To an island still recovering from the devastation Hurricane Maria left behind in 2017, the repeated tremors, earthquakes and aftershocks since Dec. 28 have added another level of stress for Puerto Rico’s citizens, as well as its power plants and water plants.
The earthquakes that hit Puerto Rico on Jan. 6 and 7 and last weekend have shaken those in the Diocese of Brooklyn with roots on the island, as well as those who once lived in Brooklyn or Queens.
Archbishop Roberto Gonzalez Nieves of San Juan lives on the northern part of the island, which was spared most of the worst effects of the quakes. But on a Jan. 10 visit to the island’s southern region in the Diocese of Ponce – what he could see of it – the damage was much worse.
At least one person has died and one Catholic Church was destroyed by the latest of a series of earthquakes to rock Puerto Rico.
While more than 60,000 mostly young people rallied in lower Manhattan to participate in the Global Climate Strike on Sept. 20, environmental and social activists gathered at a nearby branch of Banco Santander on the two-year anniversary of Hurricane Maria to reflect on the threat of climate change and on becoming homeless because of a natural disaster.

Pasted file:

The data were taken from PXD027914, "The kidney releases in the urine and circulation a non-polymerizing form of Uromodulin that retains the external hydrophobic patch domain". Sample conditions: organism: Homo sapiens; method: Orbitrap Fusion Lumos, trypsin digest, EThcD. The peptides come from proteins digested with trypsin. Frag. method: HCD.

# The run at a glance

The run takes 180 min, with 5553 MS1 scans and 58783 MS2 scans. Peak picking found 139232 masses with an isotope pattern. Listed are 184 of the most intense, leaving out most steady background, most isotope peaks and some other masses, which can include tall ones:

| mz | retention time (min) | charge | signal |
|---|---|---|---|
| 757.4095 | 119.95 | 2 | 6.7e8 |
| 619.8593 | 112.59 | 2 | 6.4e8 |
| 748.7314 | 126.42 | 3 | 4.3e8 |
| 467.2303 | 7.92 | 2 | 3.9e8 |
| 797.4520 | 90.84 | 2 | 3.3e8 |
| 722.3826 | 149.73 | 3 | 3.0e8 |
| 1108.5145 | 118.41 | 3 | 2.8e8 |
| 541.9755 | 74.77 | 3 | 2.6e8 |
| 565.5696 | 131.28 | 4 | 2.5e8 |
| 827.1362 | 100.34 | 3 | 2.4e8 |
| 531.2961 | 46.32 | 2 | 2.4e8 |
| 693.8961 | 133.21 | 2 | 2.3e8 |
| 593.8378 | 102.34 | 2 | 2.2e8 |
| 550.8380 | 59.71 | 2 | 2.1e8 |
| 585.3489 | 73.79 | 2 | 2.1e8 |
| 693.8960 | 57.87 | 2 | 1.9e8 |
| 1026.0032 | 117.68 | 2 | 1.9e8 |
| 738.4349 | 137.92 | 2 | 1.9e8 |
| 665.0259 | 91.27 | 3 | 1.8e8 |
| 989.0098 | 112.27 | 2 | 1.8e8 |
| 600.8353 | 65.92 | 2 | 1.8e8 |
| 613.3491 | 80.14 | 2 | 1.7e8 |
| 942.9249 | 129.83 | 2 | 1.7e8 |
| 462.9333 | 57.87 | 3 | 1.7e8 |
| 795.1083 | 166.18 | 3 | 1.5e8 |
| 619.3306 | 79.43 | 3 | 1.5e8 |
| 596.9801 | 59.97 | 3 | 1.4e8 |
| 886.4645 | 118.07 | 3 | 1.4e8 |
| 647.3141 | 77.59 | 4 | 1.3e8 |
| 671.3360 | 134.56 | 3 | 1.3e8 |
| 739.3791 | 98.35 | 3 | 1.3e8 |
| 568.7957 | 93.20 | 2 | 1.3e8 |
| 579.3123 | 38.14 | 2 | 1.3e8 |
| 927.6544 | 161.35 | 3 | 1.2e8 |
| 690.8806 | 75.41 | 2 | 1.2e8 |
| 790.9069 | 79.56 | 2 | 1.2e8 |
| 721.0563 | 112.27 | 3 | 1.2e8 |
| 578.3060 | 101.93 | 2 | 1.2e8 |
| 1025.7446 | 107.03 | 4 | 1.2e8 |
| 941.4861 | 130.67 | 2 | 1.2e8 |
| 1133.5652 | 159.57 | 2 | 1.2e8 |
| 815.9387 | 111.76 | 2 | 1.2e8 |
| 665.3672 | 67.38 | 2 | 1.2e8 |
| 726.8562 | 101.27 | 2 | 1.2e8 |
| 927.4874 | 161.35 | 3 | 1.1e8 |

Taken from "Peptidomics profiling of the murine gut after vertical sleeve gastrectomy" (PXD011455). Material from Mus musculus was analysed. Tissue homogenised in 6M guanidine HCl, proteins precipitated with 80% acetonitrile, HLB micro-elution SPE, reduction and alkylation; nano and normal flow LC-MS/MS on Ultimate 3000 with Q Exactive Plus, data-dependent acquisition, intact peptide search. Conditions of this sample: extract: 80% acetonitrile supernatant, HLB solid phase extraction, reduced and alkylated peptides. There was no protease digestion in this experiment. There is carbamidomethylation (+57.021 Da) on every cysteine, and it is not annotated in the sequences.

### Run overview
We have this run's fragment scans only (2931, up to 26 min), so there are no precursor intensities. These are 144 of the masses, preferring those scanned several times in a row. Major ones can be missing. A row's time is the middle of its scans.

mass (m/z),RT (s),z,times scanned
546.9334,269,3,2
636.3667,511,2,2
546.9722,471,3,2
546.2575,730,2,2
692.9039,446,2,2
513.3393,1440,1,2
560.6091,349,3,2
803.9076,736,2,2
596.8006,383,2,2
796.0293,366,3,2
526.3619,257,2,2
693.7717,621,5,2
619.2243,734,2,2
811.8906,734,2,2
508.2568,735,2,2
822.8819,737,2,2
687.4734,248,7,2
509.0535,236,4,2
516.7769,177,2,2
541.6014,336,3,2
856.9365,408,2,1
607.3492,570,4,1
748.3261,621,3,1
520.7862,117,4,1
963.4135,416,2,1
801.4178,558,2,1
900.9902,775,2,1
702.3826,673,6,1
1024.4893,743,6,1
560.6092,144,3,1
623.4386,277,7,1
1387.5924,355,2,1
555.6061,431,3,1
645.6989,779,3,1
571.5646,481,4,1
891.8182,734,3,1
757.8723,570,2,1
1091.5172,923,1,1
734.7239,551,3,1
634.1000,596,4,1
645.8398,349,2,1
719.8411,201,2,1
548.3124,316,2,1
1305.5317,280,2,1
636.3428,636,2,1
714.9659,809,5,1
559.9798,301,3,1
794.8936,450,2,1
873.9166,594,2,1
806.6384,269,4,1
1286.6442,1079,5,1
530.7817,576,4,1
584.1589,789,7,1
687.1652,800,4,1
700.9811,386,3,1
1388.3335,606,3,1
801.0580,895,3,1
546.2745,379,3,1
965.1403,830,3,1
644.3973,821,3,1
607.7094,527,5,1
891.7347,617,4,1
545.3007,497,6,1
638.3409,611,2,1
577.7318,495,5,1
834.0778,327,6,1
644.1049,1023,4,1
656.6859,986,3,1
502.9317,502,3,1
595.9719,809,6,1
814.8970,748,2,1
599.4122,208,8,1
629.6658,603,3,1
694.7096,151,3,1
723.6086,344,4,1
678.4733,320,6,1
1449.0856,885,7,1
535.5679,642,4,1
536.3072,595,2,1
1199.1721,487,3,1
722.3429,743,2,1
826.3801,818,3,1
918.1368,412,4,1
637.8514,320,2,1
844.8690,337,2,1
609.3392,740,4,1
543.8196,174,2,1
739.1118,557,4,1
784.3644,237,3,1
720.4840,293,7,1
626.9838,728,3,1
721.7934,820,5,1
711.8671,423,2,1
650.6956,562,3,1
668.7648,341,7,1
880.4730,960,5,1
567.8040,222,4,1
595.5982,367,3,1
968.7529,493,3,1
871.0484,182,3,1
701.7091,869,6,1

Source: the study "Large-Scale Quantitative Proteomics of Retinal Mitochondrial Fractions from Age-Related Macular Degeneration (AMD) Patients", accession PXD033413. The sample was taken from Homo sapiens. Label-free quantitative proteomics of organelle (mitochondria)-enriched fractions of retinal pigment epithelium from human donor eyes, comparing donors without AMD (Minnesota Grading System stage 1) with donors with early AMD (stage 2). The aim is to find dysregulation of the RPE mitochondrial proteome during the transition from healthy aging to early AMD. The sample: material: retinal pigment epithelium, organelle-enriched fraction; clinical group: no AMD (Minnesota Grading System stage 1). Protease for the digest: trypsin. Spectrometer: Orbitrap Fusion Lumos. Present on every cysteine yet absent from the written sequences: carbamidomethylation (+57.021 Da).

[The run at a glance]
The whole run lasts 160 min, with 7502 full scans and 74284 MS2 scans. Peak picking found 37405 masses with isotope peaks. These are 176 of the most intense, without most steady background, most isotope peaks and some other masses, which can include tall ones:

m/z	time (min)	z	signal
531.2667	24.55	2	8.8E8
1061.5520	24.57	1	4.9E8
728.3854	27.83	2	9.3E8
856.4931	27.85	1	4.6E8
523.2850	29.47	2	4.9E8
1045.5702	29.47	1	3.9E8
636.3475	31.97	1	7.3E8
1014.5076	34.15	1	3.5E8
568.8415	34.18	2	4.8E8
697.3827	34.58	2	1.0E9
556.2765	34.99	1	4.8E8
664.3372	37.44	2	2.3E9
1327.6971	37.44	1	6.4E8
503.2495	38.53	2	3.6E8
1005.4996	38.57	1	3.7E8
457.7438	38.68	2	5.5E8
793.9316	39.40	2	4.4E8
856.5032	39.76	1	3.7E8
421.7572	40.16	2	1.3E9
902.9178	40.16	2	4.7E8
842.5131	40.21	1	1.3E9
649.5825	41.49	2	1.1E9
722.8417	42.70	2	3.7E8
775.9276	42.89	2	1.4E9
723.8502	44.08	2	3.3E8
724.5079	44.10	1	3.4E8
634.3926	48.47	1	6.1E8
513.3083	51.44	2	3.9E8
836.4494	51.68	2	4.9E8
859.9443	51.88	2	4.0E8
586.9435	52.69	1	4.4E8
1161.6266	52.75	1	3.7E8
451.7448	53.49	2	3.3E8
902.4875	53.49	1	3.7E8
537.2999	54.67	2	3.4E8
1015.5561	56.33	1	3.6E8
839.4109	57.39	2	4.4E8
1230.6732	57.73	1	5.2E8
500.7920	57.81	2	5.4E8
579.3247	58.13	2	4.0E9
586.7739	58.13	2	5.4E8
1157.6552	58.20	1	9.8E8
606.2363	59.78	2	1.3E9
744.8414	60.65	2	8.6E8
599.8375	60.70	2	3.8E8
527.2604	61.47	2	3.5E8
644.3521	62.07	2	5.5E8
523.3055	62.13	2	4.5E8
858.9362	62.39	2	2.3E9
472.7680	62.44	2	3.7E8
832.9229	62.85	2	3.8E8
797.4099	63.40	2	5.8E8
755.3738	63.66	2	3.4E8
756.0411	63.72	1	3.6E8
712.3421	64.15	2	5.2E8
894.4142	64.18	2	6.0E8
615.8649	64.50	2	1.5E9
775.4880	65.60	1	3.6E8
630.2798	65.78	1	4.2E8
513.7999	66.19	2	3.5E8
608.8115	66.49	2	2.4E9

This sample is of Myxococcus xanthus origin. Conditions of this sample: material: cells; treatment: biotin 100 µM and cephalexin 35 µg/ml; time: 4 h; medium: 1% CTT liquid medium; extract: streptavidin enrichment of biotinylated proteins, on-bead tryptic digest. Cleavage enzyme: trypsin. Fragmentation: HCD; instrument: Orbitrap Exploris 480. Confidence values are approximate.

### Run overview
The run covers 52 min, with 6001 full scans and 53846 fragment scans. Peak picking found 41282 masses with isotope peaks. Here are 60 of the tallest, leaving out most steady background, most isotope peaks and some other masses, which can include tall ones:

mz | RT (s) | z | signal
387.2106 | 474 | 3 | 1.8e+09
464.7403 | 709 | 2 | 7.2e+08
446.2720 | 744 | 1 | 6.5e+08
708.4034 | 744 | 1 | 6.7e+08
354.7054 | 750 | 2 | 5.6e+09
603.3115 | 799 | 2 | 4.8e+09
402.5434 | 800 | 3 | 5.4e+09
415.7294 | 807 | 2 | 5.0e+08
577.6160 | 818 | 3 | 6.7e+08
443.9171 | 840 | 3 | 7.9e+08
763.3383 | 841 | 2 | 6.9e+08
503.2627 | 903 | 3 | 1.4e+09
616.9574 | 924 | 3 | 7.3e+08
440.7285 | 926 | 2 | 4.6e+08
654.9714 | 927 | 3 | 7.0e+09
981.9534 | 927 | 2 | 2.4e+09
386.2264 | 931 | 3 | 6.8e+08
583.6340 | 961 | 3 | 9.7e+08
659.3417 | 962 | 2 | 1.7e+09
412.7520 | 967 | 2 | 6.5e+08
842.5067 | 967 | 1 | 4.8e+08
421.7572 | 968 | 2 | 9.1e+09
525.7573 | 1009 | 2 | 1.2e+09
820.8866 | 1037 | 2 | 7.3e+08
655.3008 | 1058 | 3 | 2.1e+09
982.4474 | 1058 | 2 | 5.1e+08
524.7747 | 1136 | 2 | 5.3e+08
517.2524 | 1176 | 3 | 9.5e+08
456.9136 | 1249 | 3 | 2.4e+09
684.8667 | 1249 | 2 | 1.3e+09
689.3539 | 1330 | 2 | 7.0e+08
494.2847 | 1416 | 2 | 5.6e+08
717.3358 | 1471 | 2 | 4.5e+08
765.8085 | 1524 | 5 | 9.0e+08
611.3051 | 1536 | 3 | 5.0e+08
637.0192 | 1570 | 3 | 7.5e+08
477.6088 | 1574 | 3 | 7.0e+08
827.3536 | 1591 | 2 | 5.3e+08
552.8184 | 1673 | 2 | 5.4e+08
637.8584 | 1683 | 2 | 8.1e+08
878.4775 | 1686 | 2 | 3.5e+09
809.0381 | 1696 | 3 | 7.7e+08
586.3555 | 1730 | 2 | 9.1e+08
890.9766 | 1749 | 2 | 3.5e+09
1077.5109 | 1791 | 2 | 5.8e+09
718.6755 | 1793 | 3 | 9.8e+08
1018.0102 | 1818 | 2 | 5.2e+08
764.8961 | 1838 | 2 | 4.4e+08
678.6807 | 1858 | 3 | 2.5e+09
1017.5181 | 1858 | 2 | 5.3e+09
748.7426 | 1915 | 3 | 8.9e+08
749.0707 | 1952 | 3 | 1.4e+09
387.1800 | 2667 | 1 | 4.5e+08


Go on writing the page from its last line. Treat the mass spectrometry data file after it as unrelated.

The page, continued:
With the swearing-in of its third governor in two weeks, the island of Puerto Rico has now been tasked with learning to move forward in the aftermath of #RickyLeaks.
On the eve of Constitution Day in Puerto Rico, Ricardo Rosselló announced via video that on August 2 he will resign as the commonwealth’s governor.
Following a tenth straight day of protests calling for Puerto Rican Governor Ricardo Rosselló to resign, Puerto Rican Catholic bishops have voiced their support for the demonstrations and are now joining the call for him to step down.
With their fists raised, their flags waving and through chants of “Ricky Renuncia” or “Ricky Resign,” Puerto Ricans took to Union Square Park to speak out against the island’s governor, Ricardo Rosselló on July 18.
Greetings from sunny central Puerto Rico! I covered a week-long mission trip to Aibonito with a large group of young adults and youth from the Vicariate of Black Catholic Concerns’ Youth Ambassador Program.